Immortalized by John Lennon’s 1972 song that bears his name, Sinclair is an iconic figure of ‘60s counterculture, famous for, among other things, having co-founded the anti-racist White Panther Party and for managing Detroit’s legendary leftist proto-punk outfit MC5 early in its history. Following a highly publicized two-year stint in prison for marijuana possession (Lennon’s song was a protest against his incarceration), Sinclair has stuck to his guns as an advocate for marijuana reform.

Over the last 13 years, however, he has focused primarily on his other two passions, jazz and radio, delivering a weekly online show on the Radio Free Amsterdam network in spite of his itinerant status. As he says on Beatnik Youth, the Flint, Michigan-area native maintains no fixed address, splitting his time between Amsterdam, New Orleans, and Detroit, staying in the Netherlands for three months at a time as visa restrictions dictate.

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By turns nostalgic and irreverent—a passing anecdote about Allen Ginsberg introducing Thelonious Monk to LSD stands out as either crass or hilarious (or both!) depending on your point of view—Beatnik Youth is both a love letter to a bygone era and a forceful call for America to come to face its own conscience. “There is something about the American mind—set on destruction, relentless, unpenitent…,” Sinclair says on the album.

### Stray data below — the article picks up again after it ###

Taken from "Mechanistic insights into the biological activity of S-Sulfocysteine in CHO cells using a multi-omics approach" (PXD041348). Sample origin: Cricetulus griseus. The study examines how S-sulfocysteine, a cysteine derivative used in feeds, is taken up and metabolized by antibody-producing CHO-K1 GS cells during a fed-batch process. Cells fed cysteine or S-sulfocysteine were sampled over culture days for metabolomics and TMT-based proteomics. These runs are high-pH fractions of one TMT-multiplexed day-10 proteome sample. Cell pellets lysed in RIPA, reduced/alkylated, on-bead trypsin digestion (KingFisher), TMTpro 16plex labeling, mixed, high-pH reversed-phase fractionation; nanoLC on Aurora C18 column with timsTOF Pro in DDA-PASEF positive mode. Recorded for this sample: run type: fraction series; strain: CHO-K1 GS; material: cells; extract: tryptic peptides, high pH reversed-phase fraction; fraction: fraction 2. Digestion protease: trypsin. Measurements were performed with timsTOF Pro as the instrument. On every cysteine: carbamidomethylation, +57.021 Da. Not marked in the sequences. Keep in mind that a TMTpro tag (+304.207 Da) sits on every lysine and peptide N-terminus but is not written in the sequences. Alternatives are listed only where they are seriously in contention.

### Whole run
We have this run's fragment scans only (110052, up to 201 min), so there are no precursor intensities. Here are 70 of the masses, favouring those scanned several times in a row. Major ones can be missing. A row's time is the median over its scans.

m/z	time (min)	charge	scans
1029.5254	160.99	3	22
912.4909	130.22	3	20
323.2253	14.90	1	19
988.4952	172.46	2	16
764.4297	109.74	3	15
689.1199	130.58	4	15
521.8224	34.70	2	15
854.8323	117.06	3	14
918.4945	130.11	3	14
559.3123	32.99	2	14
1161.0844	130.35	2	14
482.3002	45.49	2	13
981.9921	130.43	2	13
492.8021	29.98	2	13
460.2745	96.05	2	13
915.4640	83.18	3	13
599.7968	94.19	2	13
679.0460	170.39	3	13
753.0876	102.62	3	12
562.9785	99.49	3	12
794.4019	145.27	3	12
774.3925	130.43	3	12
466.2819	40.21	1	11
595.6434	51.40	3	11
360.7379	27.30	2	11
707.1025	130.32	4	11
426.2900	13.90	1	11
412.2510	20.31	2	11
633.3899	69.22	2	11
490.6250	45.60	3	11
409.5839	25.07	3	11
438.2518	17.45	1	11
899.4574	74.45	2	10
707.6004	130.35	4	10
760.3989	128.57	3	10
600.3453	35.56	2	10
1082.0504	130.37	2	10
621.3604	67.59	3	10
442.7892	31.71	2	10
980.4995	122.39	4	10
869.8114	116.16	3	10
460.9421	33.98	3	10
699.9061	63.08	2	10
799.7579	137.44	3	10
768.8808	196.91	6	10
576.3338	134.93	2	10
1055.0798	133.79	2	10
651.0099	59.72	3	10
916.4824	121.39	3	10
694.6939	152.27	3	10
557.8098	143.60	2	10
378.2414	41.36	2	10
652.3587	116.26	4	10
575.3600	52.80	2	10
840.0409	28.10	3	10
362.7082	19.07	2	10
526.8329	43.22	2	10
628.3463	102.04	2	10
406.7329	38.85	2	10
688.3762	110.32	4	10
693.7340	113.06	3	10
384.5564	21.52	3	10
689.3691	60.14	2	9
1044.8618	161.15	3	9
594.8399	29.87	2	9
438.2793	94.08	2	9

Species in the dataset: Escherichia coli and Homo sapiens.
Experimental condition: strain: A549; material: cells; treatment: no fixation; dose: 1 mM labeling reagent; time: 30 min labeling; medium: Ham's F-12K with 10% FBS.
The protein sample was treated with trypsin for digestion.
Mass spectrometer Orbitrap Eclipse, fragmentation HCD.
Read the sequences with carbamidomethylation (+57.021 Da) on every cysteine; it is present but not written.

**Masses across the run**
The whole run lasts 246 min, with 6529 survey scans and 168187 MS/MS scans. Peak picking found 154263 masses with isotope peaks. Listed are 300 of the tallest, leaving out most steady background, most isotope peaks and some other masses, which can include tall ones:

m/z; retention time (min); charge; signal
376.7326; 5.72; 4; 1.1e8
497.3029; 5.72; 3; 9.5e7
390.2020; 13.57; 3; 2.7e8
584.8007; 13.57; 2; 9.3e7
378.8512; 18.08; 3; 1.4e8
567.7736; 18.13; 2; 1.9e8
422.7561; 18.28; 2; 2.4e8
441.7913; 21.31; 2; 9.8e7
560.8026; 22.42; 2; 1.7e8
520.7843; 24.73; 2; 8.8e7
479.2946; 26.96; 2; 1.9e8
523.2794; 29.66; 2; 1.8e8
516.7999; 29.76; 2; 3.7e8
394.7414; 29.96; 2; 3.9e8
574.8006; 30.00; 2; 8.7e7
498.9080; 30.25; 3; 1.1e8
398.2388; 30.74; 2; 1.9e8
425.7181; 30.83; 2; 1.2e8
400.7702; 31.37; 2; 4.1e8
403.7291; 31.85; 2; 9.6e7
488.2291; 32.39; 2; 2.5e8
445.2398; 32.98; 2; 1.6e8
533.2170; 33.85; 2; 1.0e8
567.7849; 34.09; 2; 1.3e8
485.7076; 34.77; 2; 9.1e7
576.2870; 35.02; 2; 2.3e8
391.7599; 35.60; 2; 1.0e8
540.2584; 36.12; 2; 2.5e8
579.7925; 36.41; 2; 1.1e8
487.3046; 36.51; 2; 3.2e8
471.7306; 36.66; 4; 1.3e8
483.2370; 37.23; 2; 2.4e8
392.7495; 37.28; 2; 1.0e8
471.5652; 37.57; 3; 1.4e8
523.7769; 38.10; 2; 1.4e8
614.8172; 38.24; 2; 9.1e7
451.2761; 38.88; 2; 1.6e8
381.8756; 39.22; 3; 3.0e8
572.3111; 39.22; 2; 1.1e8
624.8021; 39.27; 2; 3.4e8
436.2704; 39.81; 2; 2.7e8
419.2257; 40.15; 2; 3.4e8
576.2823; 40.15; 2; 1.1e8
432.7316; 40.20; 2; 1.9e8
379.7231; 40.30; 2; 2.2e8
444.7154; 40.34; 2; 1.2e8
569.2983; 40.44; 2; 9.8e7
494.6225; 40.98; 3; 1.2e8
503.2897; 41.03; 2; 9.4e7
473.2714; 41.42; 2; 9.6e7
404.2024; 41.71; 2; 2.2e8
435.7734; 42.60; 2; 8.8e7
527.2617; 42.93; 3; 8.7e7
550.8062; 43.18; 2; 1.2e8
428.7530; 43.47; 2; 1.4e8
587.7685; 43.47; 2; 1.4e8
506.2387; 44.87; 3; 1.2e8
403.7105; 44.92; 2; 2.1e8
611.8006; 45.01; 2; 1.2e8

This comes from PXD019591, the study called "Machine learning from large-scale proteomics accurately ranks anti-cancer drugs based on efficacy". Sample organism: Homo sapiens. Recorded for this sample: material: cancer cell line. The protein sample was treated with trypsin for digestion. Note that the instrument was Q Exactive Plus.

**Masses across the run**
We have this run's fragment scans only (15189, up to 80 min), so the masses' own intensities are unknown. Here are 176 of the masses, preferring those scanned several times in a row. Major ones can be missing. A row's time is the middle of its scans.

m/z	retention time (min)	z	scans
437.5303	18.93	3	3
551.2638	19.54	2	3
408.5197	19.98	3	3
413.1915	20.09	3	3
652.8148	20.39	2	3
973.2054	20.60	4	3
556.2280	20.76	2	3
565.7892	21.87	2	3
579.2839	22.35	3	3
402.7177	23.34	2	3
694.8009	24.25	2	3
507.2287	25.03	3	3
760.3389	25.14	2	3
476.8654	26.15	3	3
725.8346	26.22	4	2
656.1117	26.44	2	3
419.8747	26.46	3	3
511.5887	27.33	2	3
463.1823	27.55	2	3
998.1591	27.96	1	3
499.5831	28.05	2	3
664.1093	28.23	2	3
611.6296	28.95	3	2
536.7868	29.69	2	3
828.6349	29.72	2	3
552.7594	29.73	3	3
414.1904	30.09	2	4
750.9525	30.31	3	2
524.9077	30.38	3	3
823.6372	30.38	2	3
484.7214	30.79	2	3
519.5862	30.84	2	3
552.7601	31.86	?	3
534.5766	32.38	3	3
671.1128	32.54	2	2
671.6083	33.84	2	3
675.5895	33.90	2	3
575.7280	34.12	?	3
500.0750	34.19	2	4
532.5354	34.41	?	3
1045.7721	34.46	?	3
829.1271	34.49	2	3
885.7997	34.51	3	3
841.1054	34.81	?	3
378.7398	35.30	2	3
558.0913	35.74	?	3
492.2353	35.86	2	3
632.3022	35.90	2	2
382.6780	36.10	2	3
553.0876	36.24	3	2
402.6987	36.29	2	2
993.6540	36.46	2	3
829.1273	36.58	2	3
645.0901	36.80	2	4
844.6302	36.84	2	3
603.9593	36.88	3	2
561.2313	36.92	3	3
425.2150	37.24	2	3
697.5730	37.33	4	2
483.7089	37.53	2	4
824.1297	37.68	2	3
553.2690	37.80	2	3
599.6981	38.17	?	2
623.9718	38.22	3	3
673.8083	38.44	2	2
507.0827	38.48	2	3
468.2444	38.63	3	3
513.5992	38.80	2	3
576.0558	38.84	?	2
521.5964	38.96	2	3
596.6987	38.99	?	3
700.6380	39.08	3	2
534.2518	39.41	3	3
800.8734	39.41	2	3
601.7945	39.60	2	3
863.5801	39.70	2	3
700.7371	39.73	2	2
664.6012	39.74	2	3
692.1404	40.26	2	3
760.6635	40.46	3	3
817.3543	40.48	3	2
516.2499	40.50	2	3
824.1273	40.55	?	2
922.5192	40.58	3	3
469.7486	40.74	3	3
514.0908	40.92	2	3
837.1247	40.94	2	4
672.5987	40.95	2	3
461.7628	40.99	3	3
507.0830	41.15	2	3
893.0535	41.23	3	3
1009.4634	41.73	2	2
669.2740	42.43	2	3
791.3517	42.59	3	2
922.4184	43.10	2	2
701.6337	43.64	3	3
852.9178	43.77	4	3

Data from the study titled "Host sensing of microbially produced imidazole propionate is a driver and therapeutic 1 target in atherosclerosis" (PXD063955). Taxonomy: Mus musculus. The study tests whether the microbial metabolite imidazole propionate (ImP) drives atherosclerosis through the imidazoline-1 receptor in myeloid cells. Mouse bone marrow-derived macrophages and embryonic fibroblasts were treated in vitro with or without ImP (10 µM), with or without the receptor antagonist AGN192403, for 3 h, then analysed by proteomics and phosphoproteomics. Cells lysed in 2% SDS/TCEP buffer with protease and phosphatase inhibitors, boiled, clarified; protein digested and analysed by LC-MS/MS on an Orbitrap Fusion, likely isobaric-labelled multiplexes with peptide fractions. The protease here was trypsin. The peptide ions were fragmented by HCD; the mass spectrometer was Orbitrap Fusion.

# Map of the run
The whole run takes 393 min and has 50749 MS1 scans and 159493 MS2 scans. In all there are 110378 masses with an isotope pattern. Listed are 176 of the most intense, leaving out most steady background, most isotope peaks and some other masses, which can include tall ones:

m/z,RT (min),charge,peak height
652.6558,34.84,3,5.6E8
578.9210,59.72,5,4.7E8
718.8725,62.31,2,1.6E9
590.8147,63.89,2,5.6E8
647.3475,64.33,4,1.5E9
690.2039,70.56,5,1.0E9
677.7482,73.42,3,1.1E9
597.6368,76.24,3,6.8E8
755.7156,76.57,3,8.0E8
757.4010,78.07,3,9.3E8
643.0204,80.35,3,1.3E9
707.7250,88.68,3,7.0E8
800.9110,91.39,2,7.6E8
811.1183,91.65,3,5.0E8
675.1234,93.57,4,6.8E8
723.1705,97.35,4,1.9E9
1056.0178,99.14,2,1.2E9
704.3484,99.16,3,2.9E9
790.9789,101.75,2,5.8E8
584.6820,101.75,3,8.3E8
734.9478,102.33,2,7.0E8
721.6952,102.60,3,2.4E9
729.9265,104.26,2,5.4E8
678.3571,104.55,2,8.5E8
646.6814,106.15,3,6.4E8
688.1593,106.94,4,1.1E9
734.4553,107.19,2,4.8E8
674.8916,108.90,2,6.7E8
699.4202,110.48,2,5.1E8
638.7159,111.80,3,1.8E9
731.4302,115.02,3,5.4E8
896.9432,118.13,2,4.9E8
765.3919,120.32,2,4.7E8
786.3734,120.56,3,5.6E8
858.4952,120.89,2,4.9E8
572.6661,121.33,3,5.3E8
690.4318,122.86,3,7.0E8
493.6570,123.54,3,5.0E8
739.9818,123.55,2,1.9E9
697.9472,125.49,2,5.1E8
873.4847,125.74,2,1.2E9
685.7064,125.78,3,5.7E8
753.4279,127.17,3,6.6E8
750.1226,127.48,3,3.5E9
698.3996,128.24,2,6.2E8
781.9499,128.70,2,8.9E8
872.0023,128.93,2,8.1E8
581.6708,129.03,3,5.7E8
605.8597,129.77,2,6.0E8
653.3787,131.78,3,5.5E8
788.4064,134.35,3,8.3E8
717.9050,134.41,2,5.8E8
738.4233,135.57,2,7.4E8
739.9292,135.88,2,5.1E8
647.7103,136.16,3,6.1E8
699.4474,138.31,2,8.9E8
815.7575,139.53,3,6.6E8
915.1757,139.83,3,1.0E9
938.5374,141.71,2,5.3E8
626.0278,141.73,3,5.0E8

In separate conversations, we caught up with both Sinclair and Youth (real name: Martin Glover) for what turned out to be surprisingly lighthearted exchanges, with Sinclair’s Elmer Fudd-esque laugh smothering the background clatter of an Amsterdam café.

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Album of the Day: Sneaks, “It’s a Myth”

D.C.’s Eva Moolchan, a.k.a. Sneaks, makes incredibly minimal, clean music: sing-song spoken word over simple, brittle beats and nimble bass runs. There’s no room for faltering, no smeary distortion to hide within. To do what Moolchan does with these elements is far more difficult than it might appear on the surface—on her second release, It’s a Myth, she’s able to evoke a surprisingly wide range of moods, from conspiratorial (“Look Like That”) to anxious (“Hair Slick Back”) to mildly disturbing (“Not My Combination,” “With A Cherry On Top”) to insouciant (“Devo,” “Act Out”).

It’s a Myth develops Moolchan’s sound, first introduced to the world on Gymnastics; here she sounds more confident, with developed dimension and greater use of melodic accents (recording by bonafide legend Mary Timony surely aids). But this sound itself is an extension of one aspect of the D.C.-Olympia continuum—a tradition of broadly experimental spoken word that was part and parcel of ‘90s Riot Grrrl (see: the original iteration of Julie Ruin, Nikki McClure, Eileen Myles’ appearance on Move Into the Villa Villa Kula, and so forth). Moolchan’s work is less outwardly brash, more oblique and more rhythmic than many of these examples, but it is certainly of the same cloth: I am saying exactly what I want to say with the few tools I have.

What Moolchan ends up saying allows the listener to interpret between the lines, to personalize and develop a relationship with her unique and strong voice. That’s part of its elegance and efficacy, as much as its range is. But it’s also catchy, and well-constructed in terms of pure songwriting, and while there’s no room for mistakes, she makes none. She’s out there on the highwire, and she’s perfectly balanced.

—Jes Skolnik